Will London step out of Europe? It is a real question !

Pauline Schapper, teacher at the University of La Sorbonne, explores in a very interesting book[1], precise and clear, the complicated relationship that Britain has had with Europe and vice versa.

The reluctance of the UK to enter the European community is deeply rooted in the fact that the sovereignty of British Parliament, a key notion, looked hardly compatible with the federalist ambition of the allies after WWII.  For Germany and France the economic aspect was just one stage that would naturally lead to a more political integration (the famous spillover policy).

Britain did not join the agreement on steel in 1952 or the European Defence Community in 1952 with France, Italy Germany and the Benelux countries

Then started the vicious circle. Because the UK was not a founding member, it was not in a position like the other countries to negotiate and defend specific interest as France did with the famous agricultural policy (PAC).

Britain’s participation into Europe has always been more pragmatic and utilitarian, less involved in cultural and symbolic aspects than its neighbours.

One will always recalls Maggie’s’ dramatic « I want my money back » in 1984 when she obtained a rebate, but one should not forget that Britain rejection of Europe, was first induced by General de Gaulle who twice vetoed its entry in 1963 and 1967, on the basis that Great Britain would not play the game, for it was too close to the US in terms of economics and politics.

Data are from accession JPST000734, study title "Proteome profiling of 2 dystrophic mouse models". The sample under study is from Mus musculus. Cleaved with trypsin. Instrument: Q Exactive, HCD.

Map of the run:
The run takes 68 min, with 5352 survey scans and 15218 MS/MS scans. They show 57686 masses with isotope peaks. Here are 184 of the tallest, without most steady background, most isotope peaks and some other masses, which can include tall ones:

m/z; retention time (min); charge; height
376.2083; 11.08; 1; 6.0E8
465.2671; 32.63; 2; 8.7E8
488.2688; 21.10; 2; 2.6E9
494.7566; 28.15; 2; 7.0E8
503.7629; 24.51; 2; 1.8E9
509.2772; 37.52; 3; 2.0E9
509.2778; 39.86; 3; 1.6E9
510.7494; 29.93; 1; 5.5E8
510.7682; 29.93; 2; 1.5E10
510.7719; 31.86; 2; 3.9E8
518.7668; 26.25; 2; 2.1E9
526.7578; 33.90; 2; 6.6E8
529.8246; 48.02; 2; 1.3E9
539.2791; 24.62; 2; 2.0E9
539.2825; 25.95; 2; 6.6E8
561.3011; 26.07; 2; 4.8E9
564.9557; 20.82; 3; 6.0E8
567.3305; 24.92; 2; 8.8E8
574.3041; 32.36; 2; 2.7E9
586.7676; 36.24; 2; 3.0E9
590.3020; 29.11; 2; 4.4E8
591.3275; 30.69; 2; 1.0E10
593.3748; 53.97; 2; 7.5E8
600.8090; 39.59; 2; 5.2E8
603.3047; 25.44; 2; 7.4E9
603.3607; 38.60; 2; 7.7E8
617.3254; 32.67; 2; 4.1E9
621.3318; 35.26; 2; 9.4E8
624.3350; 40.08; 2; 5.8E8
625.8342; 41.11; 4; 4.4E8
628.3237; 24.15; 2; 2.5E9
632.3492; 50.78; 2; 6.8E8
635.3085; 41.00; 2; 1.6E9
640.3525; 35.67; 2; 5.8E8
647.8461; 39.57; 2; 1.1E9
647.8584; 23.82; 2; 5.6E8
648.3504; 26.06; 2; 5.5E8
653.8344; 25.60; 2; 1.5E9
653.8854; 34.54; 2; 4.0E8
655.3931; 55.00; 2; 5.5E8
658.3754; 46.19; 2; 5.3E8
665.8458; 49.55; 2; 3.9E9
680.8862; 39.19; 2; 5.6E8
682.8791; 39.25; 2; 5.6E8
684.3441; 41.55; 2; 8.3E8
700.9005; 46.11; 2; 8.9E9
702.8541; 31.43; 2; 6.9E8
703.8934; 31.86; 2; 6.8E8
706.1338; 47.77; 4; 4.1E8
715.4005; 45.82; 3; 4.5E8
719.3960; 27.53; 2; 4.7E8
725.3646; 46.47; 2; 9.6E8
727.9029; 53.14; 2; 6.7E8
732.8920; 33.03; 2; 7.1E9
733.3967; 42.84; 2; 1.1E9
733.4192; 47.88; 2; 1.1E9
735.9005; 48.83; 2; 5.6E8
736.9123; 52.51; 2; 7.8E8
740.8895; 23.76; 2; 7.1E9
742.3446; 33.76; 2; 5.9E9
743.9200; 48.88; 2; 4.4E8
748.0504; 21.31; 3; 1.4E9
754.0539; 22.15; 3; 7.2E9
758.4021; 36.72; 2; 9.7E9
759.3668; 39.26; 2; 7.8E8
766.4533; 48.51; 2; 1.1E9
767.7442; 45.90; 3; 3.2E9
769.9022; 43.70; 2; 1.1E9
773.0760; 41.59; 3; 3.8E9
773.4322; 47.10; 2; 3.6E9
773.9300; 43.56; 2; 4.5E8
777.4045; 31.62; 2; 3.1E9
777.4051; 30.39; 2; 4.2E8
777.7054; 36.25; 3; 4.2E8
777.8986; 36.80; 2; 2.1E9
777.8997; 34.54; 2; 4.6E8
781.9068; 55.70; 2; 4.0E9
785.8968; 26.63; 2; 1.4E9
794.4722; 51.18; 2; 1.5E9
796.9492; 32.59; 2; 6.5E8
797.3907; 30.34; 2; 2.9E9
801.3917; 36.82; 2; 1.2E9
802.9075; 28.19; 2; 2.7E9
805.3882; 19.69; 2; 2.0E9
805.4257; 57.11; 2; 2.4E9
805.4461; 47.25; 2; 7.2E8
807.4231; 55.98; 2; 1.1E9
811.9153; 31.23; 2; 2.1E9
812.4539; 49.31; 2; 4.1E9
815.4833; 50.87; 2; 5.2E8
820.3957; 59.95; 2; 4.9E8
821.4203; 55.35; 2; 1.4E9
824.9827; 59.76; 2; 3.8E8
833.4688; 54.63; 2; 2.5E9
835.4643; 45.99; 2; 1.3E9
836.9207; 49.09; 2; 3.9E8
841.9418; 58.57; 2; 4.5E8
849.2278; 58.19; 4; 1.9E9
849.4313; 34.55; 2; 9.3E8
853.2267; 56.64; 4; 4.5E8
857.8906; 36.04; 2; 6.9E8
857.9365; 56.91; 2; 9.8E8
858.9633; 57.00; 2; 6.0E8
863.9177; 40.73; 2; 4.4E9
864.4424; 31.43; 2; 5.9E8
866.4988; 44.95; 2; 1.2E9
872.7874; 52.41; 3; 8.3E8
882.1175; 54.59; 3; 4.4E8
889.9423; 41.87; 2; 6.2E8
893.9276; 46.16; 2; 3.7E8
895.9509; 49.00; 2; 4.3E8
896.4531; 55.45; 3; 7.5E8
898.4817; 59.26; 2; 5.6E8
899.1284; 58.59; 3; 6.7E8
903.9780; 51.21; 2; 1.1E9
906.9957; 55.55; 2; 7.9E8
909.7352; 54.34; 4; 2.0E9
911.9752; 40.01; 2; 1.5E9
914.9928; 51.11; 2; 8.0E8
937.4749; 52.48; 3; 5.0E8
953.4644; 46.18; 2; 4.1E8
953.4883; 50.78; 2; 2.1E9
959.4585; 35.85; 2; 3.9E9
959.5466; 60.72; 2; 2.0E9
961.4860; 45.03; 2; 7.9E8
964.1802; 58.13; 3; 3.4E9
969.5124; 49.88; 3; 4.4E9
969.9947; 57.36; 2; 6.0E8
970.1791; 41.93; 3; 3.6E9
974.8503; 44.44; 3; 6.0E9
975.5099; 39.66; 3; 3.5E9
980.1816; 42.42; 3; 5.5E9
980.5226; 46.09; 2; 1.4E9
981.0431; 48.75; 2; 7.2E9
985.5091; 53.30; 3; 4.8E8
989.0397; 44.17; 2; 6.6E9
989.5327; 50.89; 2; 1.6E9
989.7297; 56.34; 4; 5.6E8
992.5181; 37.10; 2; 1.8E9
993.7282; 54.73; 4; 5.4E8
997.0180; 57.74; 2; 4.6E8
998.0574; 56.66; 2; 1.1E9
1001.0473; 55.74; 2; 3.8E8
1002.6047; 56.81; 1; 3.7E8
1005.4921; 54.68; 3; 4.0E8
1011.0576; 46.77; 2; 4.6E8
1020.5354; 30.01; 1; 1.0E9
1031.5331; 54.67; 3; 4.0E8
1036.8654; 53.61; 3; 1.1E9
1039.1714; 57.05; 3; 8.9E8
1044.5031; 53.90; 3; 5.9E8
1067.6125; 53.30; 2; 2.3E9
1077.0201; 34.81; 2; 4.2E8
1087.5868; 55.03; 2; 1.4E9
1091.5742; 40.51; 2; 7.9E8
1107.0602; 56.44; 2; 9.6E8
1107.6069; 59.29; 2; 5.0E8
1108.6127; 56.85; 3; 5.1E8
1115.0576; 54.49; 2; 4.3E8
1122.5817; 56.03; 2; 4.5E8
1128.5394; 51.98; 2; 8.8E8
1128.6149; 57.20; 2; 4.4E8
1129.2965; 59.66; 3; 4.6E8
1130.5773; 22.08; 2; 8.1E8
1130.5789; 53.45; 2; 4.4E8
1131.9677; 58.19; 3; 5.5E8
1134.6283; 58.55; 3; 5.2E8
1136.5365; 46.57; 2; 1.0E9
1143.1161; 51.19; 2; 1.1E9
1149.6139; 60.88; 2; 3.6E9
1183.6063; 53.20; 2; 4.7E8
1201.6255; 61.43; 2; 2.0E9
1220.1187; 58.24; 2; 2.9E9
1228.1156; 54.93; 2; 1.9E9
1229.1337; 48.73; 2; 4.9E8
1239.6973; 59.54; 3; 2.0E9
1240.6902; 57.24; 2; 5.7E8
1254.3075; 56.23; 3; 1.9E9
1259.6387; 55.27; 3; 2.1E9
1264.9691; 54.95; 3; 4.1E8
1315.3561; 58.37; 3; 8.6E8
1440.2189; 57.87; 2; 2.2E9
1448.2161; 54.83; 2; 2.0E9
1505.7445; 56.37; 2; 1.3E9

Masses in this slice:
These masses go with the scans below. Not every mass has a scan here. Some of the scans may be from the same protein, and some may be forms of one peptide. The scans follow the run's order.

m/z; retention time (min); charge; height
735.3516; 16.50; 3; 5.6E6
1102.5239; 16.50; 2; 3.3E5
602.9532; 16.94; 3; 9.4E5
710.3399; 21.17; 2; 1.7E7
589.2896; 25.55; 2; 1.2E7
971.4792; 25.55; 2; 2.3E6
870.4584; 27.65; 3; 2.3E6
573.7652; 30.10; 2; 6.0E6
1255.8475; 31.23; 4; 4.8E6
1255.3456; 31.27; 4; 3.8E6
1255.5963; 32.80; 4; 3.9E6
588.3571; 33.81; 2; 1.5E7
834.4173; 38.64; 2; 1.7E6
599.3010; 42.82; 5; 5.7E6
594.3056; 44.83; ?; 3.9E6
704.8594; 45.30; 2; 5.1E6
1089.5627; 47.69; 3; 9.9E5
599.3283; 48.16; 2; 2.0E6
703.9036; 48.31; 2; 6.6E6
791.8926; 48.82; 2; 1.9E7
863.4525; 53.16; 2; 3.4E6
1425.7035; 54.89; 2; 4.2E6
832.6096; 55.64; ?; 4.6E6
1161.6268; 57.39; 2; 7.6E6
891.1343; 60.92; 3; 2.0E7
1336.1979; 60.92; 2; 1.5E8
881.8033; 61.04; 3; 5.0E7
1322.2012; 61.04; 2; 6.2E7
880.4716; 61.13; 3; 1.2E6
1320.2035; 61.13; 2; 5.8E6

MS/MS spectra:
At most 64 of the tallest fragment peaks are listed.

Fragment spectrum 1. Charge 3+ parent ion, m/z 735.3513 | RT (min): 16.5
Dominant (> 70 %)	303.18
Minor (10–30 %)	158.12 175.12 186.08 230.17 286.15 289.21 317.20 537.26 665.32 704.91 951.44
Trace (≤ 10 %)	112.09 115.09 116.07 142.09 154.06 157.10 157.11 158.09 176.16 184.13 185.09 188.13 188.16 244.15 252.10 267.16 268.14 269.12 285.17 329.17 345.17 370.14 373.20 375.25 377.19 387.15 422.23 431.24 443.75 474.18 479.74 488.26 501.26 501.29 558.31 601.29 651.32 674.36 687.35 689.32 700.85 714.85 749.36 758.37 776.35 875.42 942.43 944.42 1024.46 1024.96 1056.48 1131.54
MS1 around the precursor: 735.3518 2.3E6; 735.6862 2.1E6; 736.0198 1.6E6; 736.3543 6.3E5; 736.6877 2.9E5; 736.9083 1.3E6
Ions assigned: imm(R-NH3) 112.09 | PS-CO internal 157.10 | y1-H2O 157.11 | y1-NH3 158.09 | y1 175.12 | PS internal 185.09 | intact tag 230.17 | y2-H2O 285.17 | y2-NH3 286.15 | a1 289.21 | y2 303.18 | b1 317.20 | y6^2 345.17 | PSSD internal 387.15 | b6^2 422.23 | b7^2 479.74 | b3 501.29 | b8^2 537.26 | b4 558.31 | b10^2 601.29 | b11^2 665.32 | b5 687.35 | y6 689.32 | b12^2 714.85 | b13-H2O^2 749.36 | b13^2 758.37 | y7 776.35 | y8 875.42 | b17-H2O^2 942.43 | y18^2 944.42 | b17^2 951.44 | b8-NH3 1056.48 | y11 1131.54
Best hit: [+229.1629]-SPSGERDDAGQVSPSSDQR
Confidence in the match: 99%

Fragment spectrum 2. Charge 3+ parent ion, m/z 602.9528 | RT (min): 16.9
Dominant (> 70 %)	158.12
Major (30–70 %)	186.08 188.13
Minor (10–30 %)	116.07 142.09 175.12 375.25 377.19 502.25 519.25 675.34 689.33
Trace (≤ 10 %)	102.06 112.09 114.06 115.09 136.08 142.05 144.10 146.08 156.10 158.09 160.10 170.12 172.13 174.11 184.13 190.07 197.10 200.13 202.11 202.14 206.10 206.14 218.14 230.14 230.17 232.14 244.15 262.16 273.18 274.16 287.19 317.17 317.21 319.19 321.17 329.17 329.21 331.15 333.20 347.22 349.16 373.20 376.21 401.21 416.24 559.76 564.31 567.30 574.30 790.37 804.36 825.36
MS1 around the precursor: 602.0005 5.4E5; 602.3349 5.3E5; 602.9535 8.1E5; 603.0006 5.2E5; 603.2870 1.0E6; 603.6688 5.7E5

With time, the sour relationship of Britain with Europe had settled down, the negotiations were tough and bitter but solvable with the different Labour and Conservative governments. It all changed with the election in 2010 of David Cameron, who systematically rejected Europe, using this issue as a political strategy to regain the ground gained by the UKIP.

This « Anti-federalist League » created in 1933, was reborn in the 90’s in rejection of Maastricht integration policy. The UKIP led by Nigel Farage, now plays a major political role in Britain. 

Not only has UKIP been the main British party represented in the European Parliament (24 seats/73) since May 2014, but it is also becoming much more important on a national scale, playing as it does on a widespread fear of immigration and espousing a sovereigntist ideology   It has gained strong positions, not only among the Conservative, but also the Labour party, thus leading to an escalation in anti-European feelings

David Cameron promised if he were reelected in May 2015, that he would hold a referendum on Britain’s continued  participation into Europe.

Who said politicians were short sighted and only cared about their reelection? 

[1]Le Royaume-Uni doit-il sortir de l'Union européenne ?” Edition La documentation française, 2014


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